Get out your brush and brighten up your coastal gardens while you wait for the summer blooms to show their faces, advises interiors writer CAROL BURNS.

If the weather follows the rules, May should be the time for dipping our toes into outdoor living. And this month is the perfect time to get everything ready for a long hot summer – and that means spending plenty of time outdoors, even if the sun isn’t shining as we might like.

A garden designer once opined that our garden is probably our biggest room. Yet we don’t tend to give it the same time, effort – and often money – that it deserves. And like the kitchen, living room and bedroom, gardens are susceptible to trends in colour, furniture, floor coverings and even lighting and heating.

Worst of all, they get the wear and tear of our changeable climate every year – but don’t despair and work out the cost of yet more new garden furniture. It’s amazing what you can do with a pot (or few) of paint.

Most of the colour in coastal gardens probably comes from the plants and flowers – and the most common colour is obvious. Green is everywhere you look, the grass, leafy shrubs and the setting for all those lovely colourful flowers.

For this reason, it makes sense to paint the eyesores in your garden green. Go further and create something in camouflage with a few different tones of green and some old sponges (it’s also a great messy project to keep any bored kids on half-term busy).

Stay away from white unless you want to get out your brush several times a year. It yellows, shows every speck of soil out of place and tends to showcase moss or algae. If you have to have those gleaming clean white planters to show off your ornamental grasses, go for softer chalky matt whites or consider a white stain instead of a paint.

In today’s world, it is unforgivable to give your shed and fence a lick of creosote when you could be adding colour with the same effort  – and paints are less of an assault on the olfactory glands. Try using different hues of blue and alternate the planks in your fence – or go more vivid for a deck chair vibe.

If you are painting a fence behind a flower bed, think about what planting will sit in front of it to decide your colour. Metallic paints can add a spot of reflective glamour on walls – or you can get outdoor mirrors to hang (make sure they are suited to outdoor use).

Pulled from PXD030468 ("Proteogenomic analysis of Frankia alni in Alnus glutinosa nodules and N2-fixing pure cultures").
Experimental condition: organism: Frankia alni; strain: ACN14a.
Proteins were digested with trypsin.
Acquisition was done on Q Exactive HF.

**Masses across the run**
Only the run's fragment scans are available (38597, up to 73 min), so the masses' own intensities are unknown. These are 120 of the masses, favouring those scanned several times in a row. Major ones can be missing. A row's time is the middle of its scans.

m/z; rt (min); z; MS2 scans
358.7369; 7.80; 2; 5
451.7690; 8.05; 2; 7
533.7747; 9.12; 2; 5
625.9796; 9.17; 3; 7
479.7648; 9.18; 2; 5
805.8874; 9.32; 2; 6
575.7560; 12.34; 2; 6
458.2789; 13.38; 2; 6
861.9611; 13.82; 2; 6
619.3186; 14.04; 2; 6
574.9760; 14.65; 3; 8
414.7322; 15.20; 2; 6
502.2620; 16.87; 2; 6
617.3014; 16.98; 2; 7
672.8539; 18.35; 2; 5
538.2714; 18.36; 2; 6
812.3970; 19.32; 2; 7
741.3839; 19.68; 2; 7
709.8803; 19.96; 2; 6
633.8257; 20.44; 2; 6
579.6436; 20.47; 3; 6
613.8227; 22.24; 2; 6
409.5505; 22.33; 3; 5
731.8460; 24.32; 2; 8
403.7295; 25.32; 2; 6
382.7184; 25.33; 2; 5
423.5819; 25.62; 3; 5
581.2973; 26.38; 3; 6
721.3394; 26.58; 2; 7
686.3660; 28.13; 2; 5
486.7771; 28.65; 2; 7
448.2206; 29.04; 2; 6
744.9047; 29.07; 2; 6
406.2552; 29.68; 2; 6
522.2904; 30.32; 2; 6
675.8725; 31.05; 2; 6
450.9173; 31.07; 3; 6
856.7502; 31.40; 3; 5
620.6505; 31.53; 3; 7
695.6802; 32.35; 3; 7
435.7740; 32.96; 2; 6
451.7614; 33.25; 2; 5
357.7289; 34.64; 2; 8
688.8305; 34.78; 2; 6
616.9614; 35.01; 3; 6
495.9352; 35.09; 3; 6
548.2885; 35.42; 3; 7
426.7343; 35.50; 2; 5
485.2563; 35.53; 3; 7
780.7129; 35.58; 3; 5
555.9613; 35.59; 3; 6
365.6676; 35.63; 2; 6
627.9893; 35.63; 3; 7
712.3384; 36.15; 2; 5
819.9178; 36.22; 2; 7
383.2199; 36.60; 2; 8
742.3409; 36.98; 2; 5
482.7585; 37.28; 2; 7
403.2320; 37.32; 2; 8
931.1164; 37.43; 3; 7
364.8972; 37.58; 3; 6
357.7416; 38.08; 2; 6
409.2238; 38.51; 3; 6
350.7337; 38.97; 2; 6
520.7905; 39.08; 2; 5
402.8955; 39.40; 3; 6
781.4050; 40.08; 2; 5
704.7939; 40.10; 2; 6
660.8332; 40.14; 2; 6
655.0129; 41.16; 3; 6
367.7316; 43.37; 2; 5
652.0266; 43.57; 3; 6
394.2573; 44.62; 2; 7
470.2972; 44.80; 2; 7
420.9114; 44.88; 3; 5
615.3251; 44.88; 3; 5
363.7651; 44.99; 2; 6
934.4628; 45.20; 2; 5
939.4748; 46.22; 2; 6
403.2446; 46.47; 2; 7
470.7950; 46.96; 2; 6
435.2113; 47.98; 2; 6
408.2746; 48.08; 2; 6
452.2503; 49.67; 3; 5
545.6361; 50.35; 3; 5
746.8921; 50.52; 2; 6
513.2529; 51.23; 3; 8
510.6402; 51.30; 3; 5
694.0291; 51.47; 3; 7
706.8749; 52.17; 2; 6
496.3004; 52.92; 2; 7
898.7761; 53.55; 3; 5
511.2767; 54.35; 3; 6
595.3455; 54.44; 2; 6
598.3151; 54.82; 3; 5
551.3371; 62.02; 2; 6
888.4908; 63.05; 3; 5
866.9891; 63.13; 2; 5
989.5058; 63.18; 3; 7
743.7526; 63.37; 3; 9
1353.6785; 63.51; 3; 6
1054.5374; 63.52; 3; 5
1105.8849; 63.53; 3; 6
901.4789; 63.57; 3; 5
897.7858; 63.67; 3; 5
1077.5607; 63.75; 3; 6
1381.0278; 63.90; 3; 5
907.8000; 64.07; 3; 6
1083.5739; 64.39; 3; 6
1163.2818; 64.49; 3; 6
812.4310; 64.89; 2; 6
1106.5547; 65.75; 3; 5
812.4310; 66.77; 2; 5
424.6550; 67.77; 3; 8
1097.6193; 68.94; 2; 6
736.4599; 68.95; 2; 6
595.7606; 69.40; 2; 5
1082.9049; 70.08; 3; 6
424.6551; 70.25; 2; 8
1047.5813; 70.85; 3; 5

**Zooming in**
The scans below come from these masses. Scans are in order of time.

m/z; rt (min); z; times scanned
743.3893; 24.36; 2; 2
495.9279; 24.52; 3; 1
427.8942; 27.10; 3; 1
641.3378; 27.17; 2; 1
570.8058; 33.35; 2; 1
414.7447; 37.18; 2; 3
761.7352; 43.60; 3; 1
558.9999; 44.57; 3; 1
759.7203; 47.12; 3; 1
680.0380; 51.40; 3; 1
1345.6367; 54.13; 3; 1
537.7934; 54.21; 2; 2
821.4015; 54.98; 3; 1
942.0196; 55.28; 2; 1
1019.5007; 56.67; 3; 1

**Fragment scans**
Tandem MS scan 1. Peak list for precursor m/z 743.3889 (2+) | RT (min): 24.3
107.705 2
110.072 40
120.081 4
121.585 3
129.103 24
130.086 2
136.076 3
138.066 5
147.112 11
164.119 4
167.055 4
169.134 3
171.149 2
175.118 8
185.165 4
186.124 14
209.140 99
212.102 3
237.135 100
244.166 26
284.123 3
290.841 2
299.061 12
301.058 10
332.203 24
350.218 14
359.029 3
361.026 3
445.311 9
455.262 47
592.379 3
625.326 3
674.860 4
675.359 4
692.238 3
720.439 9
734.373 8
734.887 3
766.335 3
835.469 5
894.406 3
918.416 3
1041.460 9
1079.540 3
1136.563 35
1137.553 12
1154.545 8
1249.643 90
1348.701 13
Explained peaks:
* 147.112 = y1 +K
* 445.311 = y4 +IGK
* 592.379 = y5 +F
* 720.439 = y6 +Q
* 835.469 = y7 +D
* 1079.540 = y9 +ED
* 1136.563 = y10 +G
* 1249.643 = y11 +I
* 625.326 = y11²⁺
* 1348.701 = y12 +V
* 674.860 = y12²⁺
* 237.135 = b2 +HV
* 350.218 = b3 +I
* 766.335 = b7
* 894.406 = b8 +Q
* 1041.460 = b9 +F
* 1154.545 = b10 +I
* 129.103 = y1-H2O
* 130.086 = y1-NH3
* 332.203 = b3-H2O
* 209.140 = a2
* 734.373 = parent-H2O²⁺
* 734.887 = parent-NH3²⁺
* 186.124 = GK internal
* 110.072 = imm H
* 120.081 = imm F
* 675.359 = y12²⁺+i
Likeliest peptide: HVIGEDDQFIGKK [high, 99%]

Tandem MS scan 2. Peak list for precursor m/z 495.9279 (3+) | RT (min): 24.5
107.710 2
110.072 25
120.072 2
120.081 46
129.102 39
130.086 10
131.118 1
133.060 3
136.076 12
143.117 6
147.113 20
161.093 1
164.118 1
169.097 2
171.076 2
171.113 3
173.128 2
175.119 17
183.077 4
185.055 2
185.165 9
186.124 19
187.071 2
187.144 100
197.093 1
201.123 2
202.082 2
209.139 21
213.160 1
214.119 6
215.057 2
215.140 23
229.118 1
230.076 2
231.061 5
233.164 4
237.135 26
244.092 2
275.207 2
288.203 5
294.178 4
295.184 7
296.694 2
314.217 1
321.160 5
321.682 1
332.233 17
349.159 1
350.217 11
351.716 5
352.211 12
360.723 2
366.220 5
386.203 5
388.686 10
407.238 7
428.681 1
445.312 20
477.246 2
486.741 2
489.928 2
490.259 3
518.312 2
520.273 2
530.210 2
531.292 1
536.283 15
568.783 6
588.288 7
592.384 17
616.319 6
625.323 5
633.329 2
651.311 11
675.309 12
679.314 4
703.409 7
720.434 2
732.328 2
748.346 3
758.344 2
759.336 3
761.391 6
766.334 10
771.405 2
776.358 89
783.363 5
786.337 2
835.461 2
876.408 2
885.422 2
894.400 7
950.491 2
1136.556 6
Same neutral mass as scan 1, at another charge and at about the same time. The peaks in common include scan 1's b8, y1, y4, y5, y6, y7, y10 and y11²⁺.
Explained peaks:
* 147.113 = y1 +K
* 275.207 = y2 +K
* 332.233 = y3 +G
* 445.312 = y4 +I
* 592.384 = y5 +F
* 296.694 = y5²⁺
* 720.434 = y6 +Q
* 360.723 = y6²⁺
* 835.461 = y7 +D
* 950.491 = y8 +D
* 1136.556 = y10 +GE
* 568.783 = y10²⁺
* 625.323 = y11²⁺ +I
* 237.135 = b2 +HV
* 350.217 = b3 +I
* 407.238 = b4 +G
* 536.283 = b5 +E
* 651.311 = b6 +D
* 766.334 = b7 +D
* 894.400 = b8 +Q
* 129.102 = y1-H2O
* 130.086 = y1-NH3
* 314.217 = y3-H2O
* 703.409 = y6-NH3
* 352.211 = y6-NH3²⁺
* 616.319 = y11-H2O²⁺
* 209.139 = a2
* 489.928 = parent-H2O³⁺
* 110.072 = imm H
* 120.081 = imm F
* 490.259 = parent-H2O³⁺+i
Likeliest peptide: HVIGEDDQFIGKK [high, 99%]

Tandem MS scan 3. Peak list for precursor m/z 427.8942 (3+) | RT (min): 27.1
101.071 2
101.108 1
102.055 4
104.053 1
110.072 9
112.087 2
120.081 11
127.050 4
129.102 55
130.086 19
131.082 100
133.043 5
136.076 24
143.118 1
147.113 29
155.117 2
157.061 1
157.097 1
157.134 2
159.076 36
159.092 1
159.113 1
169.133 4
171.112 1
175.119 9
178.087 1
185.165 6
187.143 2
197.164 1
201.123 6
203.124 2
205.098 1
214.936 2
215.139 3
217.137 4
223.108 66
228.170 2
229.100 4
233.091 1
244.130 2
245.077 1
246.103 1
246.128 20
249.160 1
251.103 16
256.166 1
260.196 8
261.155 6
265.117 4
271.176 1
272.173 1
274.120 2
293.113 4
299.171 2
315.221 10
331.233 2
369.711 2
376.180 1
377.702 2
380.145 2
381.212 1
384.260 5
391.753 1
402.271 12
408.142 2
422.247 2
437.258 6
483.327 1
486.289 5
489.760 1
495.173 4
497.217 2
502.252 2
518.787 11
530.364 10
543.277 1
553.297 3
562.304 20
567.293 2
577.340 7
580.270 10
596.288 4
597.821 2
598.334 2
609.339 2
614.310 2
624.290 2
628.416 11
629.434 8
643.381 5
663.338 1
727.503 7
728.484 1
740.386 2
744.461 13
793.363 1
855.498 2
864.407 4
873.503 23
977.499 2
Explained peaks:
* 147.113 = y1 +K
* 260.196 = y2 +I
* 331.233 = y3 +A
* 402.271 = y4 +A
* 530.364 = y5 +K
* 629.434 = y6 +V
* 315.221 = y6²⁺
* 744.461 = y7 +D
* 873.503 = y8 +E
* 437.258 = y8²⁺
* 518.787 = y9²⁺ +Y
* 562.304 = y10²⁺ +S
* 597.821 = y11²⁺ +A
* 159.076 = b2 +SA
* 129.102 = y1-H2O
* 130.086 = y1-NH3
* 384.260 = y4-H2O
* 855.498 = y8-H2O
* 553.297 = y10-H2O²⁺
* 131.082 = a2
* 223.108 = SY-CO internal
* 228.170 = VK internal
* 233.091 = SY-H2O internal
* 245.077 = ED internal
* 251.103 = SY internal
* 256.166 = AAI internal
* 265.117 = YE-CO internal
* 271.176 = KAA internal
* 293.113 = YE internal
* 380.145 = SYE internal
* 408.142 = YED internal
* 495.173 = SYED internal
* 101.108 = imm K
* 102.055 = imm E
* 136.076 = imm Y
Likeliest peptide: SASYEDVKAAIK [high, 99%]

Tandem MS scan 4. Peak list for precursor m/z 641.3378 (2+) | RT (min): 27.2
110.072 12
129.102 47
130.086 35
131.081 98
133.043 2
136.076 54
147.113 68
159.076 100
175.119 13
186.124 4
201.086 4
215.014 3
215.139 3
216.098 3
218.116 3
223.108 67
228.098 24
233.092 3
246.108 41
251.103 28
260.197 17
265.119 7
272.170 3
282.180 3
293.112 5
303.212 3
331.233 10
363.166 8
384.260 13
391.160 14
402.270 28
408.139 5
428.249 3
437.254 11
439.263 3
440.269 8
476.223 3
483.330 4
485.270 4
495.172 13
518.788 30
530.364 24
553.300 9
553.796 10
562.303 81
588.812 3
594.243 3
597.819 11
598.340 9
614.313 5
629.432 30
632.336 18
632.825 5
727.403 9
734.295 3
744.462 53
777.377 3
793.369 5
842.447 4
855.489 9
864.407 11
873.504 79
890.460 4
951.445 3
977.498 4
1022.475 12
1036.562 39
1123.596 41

Brick walls and scruffy bits of patio can also be decorated using leftover tiles from the house – create a mosaic if you are feeling really crafty.

You can follow the same trick with wooden garden furniture. Colourful stripes can make even the most sorry-looking garden bench into a feature. If it’s too rickety to sit on, don’t chuck it out: plant up some pots and turn it into a handy raised bed that gives your garden some variety in height.

And if you love pots, don’t get stuck with uninspiring terracotta, get tester pots and paint different sizes in different hues and group them together on the edges of patios, decks and on low walls.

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You can fill them with colourful flower bulbs, or scatter wildflower seeds and enjoy the wildlife they attract all summer. Pots also work for architectural planting like grasses and palms. The trick is to group the pots together in different sizes and colours and stick to odd numbers – three, five and seven is more pleasing to the eye than two, four and six.

On bright days – any colour goes. Salmon pinks and terracotta oranges come to mind. But on grey days, these colours can look a bit sad, so keep the most vivid shades to accessories that can be moved around or stored away in dull weather. My favourite recent accessory trend is the outdoor rugs that can liven up patios and decks – and  that can be rolled up at the end of the season and stored away from the coastal squalls.

And, of course, the great thing about adding colour to your coastal gardens with paint, is you can start again with something completely different next year…

Happy painting!